In another decade or so, fully autonomous cars will become available, and one autonomous car will fulfill the needs of an entire household.
Ever since the horseless carriage first chugged onto the scene, car sales have gone up every year, except during recessions and wars. As every country hits a given standard of living, it inevitably joins the “car club.” One of the strongest aspirations of almost every human is to own an automobile. Or at least that was the case until recently.
Today, we see a new generation of youngsters who increasingly are uninterested in owning or driving a vehicle. In the U.S., the percentage of teenagers who don’t have a driver’s license is the highest it’s been in nearly three generations. In most cases, they simply can’t afford a new car and the insurance costs that go with it. So they’re tuning out what is beyond their reach and turning instead to what they can acquire.
Thanks to the Internet, wireless technology and social media, we can now connect with almost anyone, anytime, anywhere. The instant connectivity we enjoy today allows us to virtually transport ourselves right in front of the people with whom we want to communicate. And we can have almost any product shipped right to our front door. Ergo, we no longer need to use an automobile as much as we once did.
But this has not eliminated the need for cars. And so entrepreneurs are rushing to fill the void for people who don’t want cars but still need one. Companies such as Zipcar now offer automobile rentals by the hour. It’s no coincidence that the cities where it has found the greatest number of customers are college towns. There these companies find eager customers who may only need a car for one or two hours a week.is intrigued enough that it signed a deal to provide Zipcar with vehicles for college towns. After start-up and initiation fees, a regular Zipcar customer can use a car for about $7 an hour. It’s far cheaper than taking a taxi.
Zipcar’s success is spawning a growing number of imitators in Europe. In the U.S., several of the large daily rental companies, such as Hertz and Avis, already offer the same kind of service. Evenis experimenting with its own “On Demand” hourly rentals out of a dealership in New York City.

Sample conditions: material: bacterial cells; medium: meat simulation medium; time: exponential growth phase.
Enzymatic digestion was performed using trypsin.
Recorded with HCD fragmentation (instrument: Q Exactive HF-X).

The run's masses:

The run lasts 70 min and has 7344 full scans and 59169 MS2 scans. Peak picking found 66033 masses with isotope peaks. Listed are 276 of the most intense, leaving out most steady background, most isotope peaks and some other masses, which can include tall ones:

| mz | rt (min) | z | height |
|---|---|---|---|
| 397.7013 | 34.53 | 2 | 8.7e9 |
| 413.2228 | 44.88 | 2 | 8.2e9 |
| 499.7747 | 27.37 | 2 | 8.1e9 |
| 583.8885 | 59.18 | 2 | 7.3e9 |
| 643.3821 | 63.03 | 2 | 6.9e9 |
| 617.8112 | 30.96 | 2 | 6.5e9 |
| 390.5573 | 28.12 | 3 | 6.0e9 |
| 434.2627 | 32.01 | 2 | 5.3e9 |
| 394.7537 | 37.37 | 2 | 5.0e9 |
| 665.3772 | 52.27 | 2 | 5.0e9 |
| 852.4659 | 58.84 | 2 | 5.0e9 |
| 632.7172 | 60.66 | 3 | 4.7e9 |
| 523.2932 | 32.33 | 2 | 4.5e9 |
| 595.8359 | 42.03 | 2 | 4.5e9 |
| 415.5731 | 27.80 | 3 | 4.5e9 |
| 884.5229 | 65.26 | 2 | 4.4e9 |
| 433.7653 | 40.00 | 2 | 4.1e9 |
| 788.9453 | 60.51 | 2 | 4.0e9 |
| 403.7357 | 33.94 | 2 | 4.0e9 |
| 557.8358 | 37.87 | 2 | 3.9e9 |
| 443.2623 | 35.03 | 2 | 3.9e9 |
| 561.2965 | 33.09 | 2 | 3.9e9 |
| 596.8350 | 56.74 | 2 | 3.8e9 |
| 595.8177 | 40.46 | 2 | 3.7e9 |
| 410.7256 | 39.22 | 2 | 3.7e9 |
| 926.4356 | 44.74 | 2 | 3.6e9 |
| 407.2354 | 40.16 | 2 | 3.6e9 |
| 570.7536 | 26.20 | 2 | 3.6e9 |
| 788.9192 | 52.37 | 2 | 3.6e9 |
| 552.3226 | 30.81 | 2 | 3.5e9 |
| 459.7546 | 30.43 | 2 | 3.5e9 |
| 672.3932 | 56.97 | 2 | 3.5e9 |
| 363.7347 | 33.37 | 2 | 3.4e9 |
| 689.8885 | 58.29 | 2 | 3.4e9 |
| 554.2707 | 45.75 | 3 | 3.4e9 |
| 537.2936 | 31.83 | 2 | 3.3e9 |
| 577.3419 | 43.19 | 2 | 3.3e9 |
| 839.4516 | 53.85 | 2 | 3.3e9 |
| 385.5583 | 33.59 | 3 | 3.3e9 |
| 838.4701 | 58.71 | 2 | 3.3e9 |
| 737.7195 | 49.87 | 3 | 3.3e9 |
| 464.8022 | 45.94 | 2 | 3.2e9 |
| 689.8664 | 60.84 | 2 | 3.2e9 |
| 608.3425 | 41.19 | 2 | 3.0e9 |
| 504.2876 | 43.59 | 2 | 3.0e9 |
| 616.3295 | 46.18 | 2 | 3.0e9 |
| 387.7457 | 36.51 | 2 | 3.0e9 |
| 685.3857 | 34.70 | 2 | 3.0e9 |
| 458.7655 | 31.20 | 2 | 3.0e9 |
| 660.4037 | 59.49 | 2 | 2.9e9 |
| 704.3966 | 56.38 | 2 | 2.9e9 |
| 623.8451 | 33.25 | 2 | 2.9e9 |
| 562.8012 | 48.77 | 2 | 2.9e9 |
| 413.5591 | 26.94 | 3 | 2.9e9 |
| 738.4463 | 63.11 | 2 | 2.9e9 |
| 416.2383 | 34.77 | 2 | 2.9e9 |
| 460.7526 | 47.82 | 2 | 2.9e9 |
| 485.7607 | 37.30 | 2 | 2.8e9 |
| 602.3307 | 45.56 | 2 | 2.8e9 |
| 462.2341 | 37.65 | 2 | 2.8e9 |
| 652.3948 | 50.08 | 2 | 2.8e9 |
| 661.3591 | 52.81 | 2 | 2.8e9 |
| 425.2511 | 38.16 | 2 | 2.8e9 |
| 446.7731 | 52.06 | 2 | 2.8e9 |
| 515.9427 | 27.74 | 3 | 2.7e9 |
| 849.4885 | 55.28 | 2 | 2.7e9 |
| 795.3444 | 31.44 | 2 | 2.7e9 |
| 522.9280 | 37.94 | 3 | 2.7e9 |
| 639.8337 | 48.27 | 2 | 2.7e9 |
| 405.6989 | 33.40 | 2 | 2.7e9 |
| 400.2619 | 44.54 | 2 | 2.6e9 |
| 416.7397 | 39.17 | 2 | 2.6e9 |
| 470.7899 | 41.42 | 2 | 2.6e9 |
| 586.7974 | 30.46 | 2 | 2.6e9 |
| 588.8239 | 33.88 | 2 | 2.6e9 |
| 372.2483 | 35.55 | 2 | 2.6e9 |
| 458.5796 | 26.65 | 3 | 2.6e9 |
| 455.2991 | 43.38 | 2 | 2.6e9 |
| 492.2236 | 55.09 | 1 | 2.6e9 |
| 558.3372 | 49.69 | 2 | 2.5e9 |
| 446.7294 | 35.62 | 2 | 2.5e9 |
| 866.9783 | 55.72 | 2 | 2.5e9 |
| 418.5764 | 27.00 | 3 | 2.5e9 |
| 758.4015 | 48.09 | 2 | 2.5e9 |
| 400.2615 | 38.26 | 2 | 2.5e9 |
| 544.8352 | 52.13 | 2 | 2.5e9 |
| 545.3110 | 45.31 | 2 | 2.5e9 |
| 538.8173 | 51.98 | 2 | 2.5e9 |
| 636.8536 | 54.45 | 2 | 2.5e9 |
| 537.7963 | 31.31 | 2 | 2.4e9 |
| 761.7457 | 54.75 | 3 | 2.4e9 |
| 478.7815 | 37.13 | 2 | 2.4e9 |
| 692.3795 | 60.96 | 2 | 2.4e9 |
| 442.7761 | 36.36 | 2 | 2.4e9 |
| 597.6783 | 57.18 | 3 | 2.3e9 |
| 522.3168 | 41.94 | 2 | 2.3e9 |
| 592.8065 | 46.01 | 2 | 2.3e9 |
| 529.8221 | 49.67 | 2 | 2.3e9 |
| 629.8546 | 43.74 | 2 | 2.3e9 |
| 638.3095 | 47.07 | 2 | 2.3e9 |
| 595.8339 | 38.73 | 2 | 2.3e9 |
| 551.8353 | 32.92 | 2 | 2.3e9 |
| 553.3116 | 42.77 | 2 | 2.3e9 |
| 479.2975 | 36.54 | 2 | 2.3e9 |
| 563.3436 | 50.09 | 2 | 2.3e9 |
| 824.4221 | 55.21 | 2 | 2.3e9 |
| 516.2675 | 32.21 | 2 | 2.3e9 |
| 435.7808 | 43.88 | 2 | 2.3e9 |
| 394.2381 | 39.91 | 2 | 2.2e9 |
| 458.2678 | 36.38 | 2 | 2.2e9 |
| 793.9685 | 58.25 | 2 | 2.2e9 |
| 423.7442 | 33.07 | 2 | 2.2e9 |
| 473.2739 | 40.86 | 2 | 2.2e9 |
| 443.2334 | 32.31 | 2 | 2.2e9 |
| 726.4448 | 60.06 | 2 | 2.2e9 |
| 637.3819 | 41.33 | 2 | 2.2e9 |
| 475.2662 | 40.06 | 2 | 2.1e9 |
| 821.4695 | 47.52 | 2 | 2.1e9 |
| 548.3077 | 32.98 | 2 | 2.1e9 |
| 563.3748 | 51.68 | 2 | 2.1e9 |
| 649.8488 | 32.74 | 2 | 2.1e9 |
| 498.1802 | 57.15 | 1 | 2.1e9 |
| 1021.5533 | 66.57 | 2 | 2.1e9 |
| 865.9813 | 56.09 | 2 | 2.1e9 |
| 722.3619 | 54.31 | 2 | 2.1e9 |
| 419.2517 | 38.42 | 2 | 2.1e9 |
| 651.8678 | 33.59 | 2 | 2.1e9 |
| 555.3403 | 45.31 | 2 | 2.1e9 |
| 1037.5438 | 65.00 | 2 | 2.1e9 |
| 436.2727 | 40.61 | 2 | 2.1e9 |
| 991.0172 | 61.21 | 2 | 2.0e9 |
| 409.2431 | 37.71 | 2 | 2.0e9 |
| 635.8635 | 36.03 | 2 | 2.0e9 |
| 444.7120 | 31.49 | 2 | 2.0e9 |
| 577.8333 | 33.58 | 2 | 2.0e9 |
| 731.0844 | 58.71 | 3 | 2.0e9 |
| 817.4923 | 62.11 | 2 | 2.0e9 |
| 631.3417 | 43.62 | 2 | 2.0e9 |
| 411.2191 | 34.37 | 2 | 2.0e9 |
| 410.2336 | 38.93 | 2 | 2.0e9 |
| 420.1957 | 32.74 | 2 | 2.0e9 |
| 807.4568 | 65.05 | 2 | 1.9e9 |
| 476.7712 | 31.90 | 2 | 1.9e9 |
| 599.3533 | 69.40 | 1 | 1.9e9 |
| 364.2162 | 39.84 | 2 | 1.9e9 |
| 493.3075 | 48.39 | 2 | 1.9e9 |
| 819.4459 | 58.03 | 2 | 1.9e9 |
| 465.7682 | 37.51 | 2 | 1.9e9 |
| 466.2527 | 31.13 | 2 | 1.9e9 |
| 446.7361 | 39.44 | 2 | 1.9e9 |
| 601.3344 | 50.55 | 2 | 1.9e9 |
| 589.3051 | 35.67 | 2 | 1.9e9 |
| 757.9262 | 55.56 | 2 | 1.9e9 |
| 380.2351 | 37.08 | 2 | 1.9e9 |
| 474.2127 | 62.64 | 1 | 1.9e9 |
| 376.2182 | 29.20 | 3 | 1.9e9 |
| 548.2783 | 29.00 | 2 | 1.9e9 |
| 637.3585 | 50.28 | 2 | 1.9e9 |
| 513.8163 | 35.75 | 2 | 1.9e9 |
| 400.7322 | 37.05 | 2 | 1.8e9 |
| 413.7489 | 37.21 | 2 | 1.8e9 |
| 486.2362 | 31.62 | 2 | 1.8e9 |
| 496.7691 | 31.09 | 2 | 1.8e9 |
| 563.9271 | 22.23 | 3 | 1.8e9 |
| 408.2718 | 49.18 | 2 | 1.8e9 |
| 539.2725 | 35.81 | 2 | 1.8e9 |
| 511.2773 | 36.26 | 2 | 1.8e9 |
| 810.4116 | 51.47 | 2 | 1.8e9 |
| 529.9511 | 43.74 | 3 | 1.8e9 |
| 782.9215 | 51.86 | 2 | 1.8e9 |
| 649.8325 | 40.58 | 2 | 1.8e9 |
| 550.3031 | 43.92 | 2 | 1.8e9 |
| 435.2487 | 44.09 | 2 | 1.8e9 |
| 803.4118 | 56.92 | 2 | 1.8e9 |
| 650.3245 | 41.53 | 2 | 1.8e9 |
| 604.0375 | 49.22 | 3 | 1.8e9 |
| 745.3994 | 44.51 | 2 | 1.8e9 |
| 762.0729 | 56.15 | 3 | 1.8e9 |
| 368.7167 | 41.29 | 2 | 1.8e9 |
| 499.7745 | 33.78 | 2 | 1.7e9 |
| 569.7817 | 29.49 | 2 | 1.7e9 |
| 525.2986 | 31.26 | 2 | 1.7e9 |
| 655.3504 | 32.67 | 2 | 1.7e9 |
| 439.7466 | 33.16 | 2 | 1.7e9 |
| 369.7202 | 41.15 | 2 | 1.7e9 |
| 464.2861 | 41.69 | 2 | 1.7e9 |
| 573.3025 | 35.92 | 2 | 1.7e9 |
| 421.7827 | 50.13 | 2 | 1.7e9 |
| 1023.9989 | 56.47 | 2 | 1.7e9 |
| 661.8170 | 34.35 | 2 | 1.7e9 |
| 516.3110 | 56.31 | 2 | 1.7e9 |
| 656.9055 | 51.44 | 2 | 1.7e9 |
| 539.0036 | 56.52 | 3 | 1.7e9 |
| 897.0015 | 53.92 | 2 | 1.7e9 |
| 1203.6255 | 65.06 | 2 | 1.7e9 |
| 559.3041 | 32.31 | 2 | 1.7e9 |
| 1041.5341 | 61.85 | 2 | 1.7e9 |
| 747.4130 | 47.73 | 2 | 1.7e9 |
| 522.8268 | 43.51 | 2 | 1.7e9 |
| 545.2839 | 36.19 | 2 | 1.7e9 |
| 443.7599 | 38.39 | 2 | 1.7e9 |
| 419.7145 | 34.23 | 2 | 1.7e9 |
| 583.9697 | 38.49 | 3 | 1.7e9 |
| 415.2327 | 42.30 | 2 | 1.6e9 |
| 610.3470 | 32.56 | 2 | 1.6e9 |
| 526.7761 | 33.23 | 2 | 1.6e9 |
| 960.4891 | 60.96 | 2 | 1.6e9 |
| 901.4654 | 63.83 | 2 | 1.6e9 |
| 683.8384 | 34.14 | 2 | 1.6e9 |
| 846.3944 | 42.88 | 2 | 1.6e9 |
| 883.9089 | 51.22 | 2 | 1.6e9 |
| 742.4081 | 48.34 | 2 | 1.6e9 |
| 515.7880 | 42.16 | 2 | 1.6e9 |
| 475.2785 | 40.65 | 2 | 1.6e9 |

Most interesting is GM’s OnStar, which has teamed up with a company called Relay Rides. They allow the owner of any OnStar-equipped car to join the service for a fee and then start earning an income with their vehicle, instead of parking it at work or home for hours on end. Each car owner gets a $1 million insurance policy. Every car user gets a $300,000 policy.
That takes worries about liability and damage out of the equation. Users locate the car they want with their cell phone, use that same phone to call Relay Rides, provide their PIN, and via satellite OnStar unlocks the car where they find the keys inside.
Other individual entrepreneurs are posting their cars-for-rent on Craig’s List, demonstrating that with the proper risk tolerance almost anyone can get in on this blossoming business.
My bet is that most people will choose not to rent their cars. Including me. I don’t want to find that someone spilled a milkshake on the console or some kid threw up on the back seat. But more than a few people will want to make money with their car.
In another decade or so fully autonomous cars will become available. At that point, we’ll have truly on-demand rides where a simple phone call will bring a vehicle right to where we’re standing. And even if it is not rented out, one autonomous car will fulfill the needs of an entire household.
It can take dad to work, come back to take the kids to school, and then return again so mom can go shopping. Or maybe it takes mom to work so dad can go shopping. Whatever. The point is, we’ll no longer need a car for everyone with a driver’s license. In the not too distant future, one car could replace three or four. Maybe more.
And this is going to have a dramatic impact on car sales. I used to believe that population growth would lead to ever higher levels of production. Not anymore. We’ll still see growth as other developing nations join the “car club”, but after that we’ll hit a plateau. Sometime, probably late in the next decade, we’re going to hit the point where car sales stop growing.
John McElroy is editorial director of Blue Sky Productions and producer of “Autoline” for WTVS-Channel 56, Detroit, and “Autoline Daily,” the online video newscast.